This. I understand that this forum is primarily about still photography but I think that Olympus is missing the boat by not making video another priority.
Given Olympus' recently stTed strategy to serve the high end, we can expect whatever they produce to be very high-quality and very capable and relatively expensive. The Pen-F and Oly 300,4 are the poster children for this approach.
So maybe they plan on being the poor-man's Leica. They won't compete with D5 for instance, but will make a killer D800 competitor....for more money, but it will look, sound and perform great.
Maybe this means the em1,2 will finally have great CAF and 4K video because they won't get a premium price for it without at least those things.
Seems like they've been doing that for 2 years already...
I would argue that with the latest mk2 bodies they certainly have. They may not do 4K, but they have utterly amazing video stabilization. Nobody comes even close. You can walk around with the camera and it practically looks like it is on a tripod. I like 4K video, but shaky 4K is useless and who wants to pack a tripod around with them on vacation just to shoot videos?
Look how shaky the Panasonic looks even with an OIS lens:
Toward the end you can even see it beating an OIS lens AND software post stabilization.
Spotted this in ne of the PDFs:
Does that sound like most profits will go to R&D in the medical business or else shareholder dividends?
Cheap products have lower margin, but you will sell many more of them. A new $300 lens might make $100 per unit, but you sell 100,000 of them. A new $2500 lens might make $1000 per unit, but you only sell 1000 of them. In this (totally made up) case, the $300 lens is more profitable. Obviously you have to do that math as a company when deciding what to make.
While I agree with the above in theory, I think reality is that fewer people are buying cameras. With fewer buyers, you can't get the kind of sales numbers required to support a commodity product. So you have to turn higher end and higher margin.
Yes, but the vast majority of the profits come from medical already, so it seems like the smart thing to do.
I totally agree with your comment about IBIS and video.
While the E-M5 II is a definite improvement, it's still nowhere near the GH4. the GH4 has 4K, 1080p @ 96fps, and Panasonic's regular 1080p modes blow the E-M5 II out of the water in terms of detail and quality, plus the ability to push the GH4 files much further in post compared to Olympus.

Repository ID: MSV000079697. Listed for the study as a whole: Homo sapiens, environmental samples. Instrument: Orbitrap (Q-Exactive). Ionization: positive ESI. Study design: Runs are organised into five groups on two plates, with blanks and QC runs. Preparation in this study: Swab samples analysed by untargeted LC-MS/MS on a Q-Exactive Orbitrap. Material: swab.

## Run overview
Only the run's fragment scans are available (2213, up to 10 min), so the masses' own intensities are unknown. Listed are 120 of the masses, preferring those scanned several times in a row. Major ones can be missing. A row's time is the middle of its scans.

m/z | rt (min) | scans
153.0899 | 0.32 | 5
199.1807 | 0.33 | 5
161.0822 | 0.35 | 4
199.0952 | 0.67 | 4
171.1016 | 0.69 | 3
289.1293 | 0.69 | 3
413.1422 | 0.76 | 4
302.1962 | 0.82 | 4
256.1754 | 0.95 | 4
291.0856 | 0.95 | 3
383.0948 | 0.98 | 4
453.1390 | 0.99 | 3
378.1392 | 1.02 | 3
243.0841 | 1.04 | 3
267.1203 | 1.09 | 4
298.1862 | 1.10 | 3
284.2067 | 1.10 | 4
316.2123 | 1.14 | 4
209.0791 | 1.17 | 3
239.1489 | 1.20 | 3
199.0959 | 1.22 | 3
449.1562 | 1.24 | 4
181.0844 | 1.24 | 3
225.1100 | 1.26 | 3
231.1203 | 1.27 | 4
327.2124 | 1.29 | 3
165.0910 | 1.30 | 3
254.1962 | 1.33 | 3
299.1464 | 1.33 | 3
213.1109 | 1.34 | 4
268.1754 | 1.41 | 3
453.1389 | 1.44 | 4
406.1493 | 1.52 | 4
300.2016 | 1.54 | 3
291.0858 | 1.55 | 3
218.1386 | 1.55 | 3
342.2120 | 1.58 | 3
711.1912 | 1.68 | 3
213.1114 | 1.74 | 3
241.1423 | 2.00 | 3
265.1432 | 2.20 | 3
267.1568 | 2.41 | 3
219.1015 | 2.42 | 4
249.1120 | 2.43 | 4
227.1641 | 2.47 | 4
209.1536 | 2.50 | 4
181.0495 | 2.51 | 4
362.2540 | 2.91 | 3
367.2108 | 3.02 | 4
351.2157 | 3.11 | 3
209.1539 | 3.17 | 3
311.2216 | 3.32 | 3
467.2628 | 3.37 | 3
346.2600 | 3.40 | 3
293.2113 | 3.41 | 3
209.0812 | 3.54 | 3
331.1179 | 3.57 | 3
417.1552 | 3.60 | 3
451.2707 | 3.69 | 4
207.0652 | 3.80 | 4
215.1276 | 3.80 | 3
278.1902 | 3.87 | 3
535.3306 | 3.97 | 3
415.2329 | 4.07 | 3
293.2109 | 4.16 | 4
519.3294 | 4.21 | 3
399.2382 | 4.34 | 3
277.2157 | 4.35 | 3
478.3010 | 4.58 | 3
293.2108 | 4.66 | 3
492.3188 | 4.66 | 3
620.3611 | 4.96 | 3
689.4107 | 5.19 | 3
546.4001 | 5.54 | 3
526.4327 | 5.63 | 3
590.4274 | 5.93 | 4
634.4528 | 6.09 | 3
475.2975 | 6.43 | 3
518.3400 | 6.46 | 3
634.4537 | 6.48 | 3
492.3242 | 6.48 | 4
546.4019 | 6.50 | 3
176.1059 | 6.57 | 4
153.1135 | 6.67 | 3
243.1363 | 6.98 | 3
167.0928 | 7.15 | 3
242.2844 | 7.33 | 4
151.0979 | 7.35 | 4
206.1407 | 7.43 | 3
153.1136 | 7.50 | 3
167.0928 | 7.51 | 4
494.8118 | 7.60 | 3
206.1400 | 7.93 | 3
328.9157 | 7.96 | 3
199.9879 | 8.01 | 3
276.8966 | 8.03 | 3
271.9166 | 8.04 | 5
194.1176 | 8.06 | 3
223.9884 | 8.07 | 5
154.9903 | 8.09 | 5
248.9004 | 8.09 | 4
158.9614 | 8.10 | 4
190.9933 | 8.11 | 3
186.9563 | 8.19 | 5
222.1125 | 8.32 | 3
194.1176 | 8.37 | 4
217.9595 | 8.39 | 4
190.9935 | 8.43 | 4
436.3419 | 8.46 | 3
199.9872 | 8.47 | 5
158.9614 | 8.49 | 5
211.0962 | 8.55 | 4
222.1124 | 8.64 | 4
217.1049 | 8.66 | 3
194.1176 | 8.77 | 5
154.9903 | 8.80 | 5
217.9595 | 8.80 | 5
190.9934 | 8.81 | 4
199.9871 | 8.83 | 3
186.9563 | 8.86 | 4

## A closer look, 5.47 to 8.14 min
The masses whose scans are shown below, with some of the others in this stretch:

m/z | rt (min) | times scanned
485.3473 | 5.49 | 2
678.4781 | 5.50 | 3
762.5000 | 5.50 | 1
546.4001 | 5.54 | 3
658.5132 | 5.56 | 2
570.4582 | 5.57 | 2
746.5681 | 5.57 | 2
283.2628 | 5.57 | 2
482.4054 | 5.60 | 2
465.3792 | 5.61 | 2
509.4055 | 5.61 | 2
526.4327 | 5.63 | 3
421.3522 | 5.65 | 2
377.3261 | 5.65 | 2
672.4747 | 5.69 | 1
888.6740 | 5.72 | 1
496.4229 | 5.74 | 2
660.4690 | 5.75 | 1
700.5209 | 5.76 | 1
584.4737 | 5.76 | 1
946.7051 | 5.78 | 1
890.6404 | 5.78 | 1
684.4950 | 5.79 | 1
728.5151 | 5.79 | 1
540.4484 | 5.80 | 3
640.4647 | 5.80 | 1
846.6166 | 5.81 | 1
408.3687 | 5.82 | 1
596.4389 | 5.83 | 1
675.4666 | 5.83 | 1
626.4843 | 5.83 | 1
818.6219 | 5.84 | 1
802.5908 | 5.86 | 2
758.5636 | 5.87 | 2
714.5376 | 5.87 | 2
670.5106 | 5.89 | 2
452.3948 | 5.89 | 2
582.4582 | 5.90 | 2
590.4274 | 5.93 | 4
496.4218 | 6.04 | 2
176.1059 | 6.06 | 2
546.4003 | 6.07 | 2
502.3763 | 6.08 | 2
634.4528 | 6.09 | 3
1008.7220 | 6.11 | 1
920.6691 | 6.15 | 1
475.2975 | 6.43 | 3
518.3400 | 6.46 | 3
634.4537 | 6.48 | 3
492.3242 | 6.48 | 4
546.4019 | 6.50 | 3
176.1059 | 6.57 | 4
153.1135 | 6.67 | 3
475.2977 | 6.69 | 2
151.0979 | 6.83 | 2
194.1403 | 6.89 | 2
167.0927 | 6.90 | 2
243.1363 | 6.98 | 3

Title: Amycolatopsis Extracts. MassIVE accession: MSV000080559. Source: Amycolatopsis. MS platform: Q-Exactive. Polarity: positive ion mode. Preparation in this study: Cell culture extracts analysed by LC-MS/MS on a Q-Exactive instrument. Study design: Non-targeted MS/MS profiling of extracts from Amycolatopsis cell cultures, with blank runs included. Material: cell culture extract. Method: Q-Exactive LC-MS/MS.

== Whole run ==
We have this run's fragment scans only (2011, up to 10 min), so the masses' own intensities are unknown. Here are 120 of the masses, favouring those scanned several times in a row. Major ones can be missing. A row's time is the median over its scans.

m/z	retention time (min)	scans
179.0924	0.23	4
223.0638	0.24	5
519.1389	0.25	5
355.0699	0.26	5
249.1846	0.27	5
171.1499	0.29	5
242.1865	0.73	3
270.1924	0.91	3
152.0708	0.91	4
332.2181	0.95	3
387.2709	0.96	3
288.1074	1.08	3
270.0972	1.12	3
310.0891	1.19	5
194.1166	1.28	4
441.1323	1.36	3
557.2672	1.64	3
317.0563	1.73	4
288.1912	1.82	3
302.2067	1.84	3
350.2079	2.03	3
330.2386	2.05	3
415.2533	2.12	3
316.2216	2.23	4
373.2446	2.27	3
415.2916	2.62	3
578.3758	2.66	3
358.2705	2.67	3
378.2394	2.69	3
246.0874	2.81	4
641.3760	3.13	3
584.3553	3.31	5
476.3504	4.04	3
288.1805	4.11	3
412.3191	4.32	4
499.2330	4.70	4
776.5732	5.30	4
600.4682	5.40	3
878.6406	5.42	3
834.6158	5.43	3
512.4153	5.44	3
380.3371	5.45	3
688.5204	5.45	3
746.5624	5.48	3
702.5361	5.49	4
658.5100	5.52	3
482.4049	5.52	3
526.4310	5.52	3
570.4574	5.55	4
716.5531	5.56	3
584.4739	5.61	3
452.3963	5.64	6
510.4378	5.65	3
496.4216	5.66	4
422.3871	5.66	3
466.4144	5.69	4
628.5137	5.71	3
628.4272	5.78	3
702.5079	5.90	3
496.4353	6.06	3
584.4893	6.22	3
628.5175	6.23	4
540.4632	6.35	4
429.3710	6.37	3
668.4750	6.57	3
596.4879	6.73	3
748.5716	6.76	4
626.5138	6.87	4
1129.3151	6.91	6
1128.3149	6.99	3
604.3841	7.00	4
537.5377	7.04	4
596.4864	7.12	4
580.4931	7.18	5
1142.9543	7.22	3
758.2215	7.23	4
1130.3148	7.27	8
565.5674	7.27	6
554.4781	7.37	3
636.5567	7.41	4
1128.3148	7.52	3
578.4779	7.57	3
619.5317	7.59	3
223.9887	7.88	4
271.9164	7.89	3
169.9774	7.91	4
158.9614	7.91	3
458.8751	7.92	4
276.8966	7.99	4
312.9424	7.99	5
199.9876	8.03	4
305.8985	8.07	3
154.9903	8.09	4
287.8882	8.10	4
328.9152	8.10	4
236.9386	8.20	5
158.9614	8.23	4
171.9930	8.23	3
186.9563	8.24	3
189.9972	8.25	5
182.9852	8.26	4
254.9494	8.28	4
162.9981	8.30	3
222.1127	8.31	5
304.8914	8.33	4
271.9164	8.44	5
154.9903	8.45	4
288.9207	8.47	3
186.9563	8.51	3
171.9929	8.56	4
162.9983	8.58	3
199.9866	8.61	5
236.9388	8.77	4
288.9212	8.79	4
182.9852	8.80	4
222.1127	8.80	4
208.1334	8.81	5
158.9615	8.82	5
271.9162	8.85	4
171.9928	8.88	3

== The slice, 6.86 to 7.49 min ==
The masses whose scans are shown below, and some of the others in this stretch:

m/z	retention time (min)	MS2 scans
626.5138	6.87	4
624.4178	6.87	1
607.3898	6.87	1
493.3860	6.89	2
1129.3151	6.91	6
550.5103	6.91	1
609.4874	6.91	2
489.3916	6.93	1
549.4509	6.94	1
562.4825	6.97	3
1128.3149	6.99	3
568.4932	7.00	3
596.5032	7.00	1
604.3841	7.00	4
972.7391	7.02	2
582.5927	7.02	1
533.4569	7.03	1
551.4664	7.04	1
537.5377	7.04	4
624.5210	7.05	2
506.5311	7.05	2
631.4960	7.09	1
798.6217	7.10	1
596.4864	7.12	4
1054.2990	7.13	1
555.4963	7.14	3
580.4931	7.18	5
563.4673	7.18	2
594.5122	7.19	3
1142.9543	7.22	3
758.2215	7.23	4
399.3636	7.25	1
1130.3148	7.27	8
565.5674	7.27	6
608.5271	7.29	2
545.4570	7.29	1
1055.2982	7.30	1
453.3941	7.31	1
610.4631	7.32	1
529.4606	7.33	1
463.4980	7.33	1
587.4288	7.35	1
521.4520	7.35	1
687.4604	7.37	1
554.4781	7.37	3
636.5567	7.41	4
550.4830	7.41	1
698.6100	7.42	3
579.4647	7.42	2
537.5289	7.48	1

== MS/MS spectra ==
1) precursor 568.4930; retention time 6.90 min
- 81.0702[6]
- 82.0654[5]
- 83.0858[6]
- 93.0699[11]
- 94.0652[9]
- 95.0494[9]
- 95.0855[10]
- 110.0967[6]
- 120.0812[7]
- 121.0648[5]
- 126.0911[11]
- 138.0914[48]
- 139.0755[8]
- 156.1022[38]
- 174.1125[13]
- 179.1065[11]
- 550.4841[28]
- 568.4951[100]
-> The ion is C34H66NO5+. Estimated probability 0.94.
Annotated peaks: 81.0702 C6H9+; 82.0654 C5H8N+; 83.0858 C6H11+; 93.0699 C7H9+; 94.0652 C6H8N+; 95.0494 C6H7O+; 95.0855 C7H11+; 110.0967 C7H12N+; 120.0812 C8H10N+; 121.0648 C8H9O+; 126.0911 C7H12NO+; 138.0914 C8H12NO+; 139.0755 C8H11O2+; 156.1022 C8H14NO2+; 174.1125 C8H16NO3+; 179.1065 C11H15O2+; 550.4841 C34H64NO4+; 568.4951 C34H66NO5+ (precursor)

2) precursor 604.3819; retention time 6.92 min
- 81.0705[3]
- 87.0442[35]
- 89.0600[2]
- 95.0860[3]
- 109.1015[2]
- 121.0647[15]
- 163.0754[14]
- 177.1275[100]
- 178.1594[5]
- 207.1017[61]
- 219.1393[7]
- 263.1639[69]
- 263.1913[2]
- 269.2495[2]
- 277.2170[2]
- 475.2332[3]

Good video isn't all about IBIS (especially when it introduces jell-o). Olympus needs to work on getting better quality 1080p, good quality slow-mo 1080p, and 4K @ 30fps if they want to be taken seriously. IBIS isn't worth a whole lot if your image quality is rubbish...
You may be right about it beating software post stabilization, but honestly, given the way the video is presented, it's impossible for me to tell. The border vibrating around the scene is so insanely distracting that it really doesn't give an indication of what the footage would look like. It needs to be cropped to a usable frame and presented side-by-side. And they were only using FHD rather than 4K for the post-stabilization. I know it's just a stabilization test, but 4K + post stabilization is what people are much more likely to use in the real world because it gives a surplus of resolution.
I also wonder if they actually tried to walk smoothly, or if it's just a "walk normally and see what comes out of the camera" kind of test. Which is nice for casual videos, but I hope that anyone who ponies up for a $1500 camera and lens combo will want to put slightly more care into their video. Otherwise why not just stroll around with your smartphone, which currently punch way above their weight in terms of video quality?
You think they're getting 50% profit margin on their "cheap" products? I'd be highly skeptical of that, as that sounds rather ambitious to me.